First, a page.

Obviously as we age we learn to think in a more complex way. In theory we can acknowledge that two opposing things can be true at the same time, but in practice most of us aren’t doing that at all.


How many times have I heard someone say something like, “My sister is the smart one. I’m the athletic one.” Or, “He’s the loud one. I’m the quiet one.”

This sounds harmless, but you’d be surprised at how deeply that kind of “either/or” labeling affects people.

When you label something in that “either/or,” “right or wrong” way, then you only ever have two options in ANY scenario.

Which means that if your sister is smart, then you can’t be too. If your spouse is loud, and you’re not as loud as him, that must mean you’re quiet. There’s no wiggle room. Everything is black-or-white, yes-or-no.

Here are some more ways that I hear this showing up all of the time:

Let me be clear — until we give up our obsession with putting everything into 3-year-old “yes/no,” “right/wrong,” “good/bad” boxes, we can’t expect to make any progress either as an individual or as a society.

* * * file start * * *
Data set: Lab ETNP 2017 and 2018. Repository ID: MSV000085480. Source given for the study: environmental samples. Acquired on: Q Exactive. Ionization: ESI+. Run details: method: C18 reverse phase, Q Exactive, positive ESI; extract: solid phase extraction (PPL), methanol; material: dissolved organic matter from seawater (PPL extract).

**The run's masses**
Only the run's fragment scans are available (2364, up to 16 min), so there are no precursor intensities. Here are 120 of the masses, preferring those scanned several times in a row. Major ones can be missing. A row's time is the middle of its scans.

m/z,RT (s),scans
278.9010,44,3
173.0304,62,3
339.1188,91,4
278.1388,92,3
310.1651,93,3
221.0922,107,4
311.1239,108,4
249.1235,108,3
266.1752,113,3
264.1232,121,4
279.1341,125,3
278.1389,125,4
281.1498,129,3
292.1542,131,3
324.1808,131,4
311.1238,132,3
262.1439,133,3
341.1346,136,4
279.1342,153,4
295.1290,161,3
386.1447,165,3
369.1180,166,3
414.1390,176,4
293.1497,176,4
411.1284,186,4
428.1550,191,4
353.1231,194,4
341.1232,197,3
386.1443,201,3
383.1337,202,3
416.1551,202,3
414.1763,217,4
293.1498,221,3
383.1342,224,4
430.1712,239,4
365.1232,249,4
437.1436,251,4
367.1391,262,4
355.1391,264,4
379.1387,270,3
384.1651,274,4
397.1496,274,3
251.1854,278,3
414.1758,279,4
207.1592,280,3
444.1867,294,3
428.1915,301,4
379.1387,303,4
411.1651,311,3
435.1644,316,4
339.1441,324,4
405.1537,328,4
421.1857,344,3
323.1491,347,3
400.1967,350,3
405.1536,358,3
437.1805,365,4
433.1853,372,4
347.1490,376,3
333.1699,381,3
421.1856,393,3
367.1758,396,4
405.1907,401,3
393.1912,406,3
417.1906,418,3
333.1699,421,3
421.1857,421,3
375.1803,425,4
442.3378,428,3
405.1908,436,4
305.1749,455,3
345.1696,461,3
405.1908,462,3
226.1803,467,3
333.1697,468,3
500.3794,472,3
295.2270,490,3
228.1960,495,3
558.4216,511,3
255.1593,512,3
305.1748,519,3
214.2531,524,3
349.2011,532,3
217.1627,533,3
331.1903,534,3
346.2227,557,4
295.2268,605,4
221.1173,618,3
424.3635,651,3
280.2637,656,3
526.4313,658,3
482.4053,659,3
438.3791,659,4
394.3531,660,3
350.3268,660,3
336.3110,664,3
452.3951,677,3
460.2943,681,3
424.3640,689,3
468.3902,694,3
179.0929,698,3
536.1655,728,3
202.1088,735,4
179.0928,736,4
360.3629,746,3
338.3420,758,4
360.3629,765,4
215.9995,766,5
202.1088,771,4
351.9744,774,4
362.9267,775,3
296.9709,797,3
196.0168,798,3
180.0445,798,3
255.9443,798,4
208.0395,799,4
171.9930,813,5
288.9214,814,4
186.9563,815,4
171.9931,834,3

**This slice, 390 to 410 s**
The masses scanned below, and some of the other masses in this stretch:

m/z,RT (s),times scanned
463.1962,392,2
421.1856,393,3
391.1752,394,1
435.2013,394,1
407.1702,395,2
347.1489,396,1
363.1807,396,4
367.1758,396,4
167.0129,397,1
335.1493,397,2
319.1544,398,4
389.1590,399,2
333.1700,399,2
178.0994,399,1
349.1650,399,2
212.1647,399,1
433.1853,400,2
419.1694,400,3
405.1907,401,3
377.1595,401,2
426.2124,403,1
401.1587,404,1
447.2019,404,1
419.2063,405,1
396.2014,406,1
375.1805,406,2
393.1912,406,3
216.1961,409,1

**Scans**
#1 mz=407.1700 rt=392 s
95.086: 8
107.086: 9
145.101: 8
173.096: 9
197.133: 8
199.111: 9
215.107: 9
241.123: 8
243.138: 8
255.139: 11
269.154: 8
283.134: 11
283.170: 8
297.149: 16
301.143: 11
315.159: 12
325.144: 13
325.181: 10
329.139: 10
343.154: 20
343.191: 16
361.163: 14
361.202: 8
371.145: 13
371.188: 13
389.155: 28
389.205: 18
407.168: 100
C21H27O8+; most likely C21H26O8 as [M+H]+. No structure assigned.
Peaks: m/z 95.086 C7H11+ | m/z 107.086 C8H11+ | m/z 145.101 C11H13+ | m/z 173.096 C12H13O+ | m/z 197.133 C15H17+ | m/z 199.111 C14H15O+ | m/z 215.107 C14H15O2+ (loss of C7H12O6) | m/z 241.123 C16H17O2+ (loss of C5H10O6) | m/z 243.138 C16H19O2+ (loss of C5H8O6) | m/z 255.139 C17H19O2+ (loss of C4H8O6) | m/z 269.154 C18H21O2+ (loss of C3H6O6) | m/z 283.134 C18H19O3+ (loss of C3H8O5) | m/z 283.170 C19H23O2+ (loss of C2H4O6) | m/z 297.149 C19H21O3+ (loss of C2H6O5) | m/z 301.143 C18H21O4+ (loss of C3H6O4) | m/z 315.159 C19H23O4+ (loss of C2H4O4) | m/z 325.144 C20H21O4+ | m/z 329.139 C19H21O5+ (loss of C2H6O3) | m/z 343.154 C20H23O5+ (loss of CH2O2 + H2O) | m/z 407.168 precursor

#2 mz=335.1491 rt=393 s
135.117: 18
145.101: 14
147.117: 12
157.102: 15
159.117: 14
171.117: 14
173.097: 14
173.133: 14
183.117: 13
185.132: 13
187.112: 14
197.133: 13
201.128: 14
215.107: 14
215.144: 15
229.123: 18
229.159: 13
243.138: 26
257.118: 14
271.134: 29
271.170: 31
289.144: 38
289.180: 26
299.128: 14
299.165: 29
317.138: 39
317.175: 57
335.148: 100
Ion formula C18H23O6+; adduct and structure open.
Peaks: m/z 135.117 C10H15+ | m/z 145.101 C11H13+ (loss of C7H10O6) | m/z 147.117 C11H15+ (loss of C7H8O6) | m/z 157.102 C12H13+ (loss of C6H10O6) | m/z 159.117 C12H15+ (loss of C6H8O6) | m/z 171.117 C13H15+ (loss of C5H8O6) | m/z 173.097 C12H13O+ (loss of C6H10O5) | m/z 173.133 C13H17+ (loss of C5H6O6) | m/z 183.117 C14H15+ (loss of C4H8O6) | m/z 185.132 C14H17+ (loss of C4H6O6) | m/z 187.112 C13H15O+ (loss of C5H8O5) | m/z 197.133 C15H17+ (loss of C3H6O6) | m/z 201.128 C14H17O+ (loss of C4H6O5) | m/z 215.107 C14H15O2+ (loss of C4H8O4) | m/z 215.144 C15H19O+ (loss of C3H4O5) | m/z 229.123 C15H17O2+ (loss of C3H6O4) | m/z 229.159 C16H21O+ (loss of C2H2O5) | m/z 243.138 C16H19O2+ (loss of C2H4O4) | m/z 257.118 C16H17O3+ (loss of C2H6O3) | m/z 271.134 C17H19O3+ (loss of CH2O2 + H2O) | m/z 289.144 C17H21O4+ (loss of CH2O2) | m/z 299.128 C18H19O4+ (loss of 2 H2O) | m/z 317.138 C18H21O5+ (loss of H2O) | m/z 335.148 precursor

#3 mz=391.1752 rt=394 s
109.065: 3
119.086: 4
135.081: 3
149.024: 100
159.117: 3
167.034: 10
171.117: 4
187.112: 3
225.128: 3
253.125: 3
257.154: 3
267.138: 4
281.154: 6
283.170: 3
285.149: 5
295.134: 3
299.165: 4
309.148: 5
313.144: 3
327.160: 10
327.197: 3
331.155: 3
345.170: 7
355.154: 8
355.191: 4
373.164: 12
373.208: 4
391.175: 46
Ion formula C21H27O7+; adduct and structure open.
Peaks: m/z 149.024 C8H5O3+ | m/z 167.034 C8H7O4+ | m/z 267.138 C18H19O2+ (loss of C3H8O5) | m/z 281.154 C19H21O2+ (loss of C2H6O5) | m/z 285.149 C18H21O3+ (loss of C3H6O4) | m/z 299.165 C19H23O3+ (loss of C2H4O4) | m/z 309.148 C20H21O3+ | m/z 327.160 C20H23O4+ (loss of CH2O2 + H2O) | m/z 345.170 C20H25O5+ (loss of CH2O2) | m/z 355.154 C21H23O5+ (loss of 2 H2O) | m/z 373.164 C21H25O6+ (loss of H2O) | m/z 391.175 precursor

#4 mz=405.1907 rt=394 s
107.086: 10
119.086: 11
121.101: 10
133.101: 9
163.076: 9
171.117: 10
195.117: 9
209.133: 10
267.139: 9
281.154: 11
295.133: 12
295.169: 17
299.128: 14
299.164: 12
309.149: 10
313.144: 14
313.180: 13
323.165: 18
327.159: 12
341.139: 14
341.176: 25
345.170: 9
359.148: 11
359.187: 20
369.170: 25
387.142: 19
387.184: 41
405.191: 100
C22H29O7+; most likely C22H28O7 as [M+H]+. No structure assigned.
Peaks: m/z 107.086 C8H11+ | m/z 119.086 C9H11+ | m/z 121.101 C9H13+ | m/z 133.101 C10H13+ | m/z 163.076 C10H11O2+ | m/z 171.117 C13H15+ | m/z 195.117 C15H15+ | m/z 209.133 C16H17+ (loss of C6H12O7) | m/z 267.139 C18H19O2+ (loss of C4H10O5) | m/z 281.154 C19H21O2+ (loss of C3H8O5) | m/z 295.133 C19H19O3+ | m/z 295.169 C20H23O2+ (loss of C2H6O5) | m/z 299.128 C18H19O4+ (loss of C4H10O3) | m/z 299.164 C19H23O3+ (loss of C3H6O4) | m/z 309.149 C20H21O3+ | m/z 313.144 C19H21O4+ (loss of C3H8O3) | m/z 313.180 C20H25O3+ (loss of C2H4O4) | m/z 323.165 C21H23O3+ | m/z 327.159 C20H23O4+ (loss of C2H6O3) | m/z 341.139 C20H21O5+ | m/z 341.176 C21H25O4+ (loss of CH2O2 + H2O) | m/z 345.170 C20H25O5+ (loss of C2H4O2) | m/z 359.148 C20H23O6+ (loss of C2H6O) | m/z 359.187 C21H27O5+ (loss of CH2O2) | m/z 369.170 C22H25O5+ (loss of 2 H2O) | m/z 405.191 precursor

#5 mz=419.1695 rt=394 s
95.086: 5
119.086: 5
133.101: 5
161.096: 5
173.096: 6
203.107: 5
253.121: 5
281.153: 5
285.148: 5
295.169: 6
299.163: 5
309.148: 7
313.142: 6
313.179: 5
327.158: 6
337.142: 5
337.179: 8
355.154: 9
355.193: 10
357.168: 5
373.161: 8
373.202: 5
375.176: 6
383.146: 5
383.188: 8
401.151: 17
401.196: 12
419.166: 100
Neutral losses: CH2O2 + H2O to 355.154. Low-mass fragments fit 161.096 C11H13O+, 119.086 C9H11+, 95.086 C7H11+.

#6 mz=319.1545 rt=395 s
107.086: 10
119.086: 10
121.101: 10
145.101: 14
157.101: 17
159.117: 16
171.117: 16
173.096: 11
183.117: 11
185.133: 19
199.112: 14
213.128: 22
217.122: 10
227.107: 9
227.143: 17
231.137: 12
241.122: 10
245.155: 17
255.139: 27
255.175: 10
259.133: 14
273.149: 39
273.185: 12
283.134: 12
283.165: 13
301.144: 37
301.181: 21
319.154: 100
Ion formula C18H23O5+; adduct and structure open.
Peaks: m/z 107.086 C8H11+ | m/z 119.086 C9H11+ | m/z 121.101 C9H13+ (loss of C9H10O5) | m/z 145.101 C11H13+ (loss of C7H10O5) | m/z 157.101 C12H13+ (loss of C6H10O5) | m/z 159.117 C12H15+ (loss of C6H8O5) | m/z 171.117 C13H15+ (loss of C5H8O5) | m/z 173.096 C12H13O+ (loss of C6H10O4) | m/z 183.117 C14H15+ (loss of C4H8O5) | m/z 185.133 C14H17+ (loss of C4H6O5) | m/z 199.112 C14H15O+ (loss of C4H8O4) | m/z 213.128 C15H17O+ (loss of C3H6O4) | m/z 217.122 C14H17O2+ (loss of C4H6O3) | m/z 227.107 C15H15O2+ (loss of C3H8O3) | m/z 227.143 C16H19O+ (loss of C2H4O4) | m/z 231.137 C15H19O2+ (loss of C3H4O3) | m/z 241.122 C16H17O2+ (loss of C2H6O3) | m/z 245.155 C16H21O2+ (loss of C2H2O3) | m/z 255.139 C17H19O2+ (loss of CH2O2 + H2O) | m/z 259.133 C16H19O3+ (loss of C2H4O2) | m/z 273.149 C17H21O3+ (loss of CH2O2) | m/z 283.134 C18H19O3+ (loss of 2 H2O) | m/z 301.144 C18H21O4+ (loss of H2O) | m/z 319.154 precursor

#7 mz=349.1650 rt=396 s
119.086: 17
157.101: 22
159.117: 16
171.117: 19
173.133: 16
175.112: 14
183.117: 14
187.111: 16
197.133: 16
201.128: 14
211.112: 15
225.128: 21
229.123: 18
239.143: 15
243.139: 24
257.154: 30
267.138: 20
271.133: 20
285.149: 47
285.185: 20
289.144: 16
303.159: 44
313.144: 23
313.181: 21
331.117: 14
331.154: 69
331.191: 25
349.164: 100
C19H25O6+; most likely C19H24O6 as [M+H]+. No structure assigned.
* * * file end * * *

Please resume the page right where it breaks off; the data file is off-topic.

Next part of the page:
The whole “either/or” thing? It’s a false dichotomy. There are NEVER just two choices about how to sort, label, or understand anything … particularly not a human being (and that includes how you understand yourself).

But we continue to do it because A) it’s safer to stay in your box and B) it’s convenient to stay in your box.

Fear and laziness, that’s really what it comes down to.

We’re either afraid (or too prideful, which is just a sneakier form of fear) to acknowledge that many things could be true, simultaneously, because it might shake the foundation of our beliefs. And who might we be if our beliefs get questioned? Better to stay in our boxes and not find out.

Or, we’re too comfortable (uh, lazy) in our box to give a damn about what’s going on outside of it.

But staying in that box is going to cost you, BIG TIME.

You can’t make deep connections if you insist on sorting everything into convenient boxes. You can’t appreciate subtlety or nuance. You can’t live a deep and fulfilling life, because you will literally stay in the same place forever. Growth requires you to be open to changing your mind, over and over again.

I think we’re all seeing what happens when two people, or entities, or companies, or political parties, stay stubbornly rooted in their separate boxes. There’s a lot of name-calling, “he said, she said,” blame, and vitriol. And it gets us NOWHERE.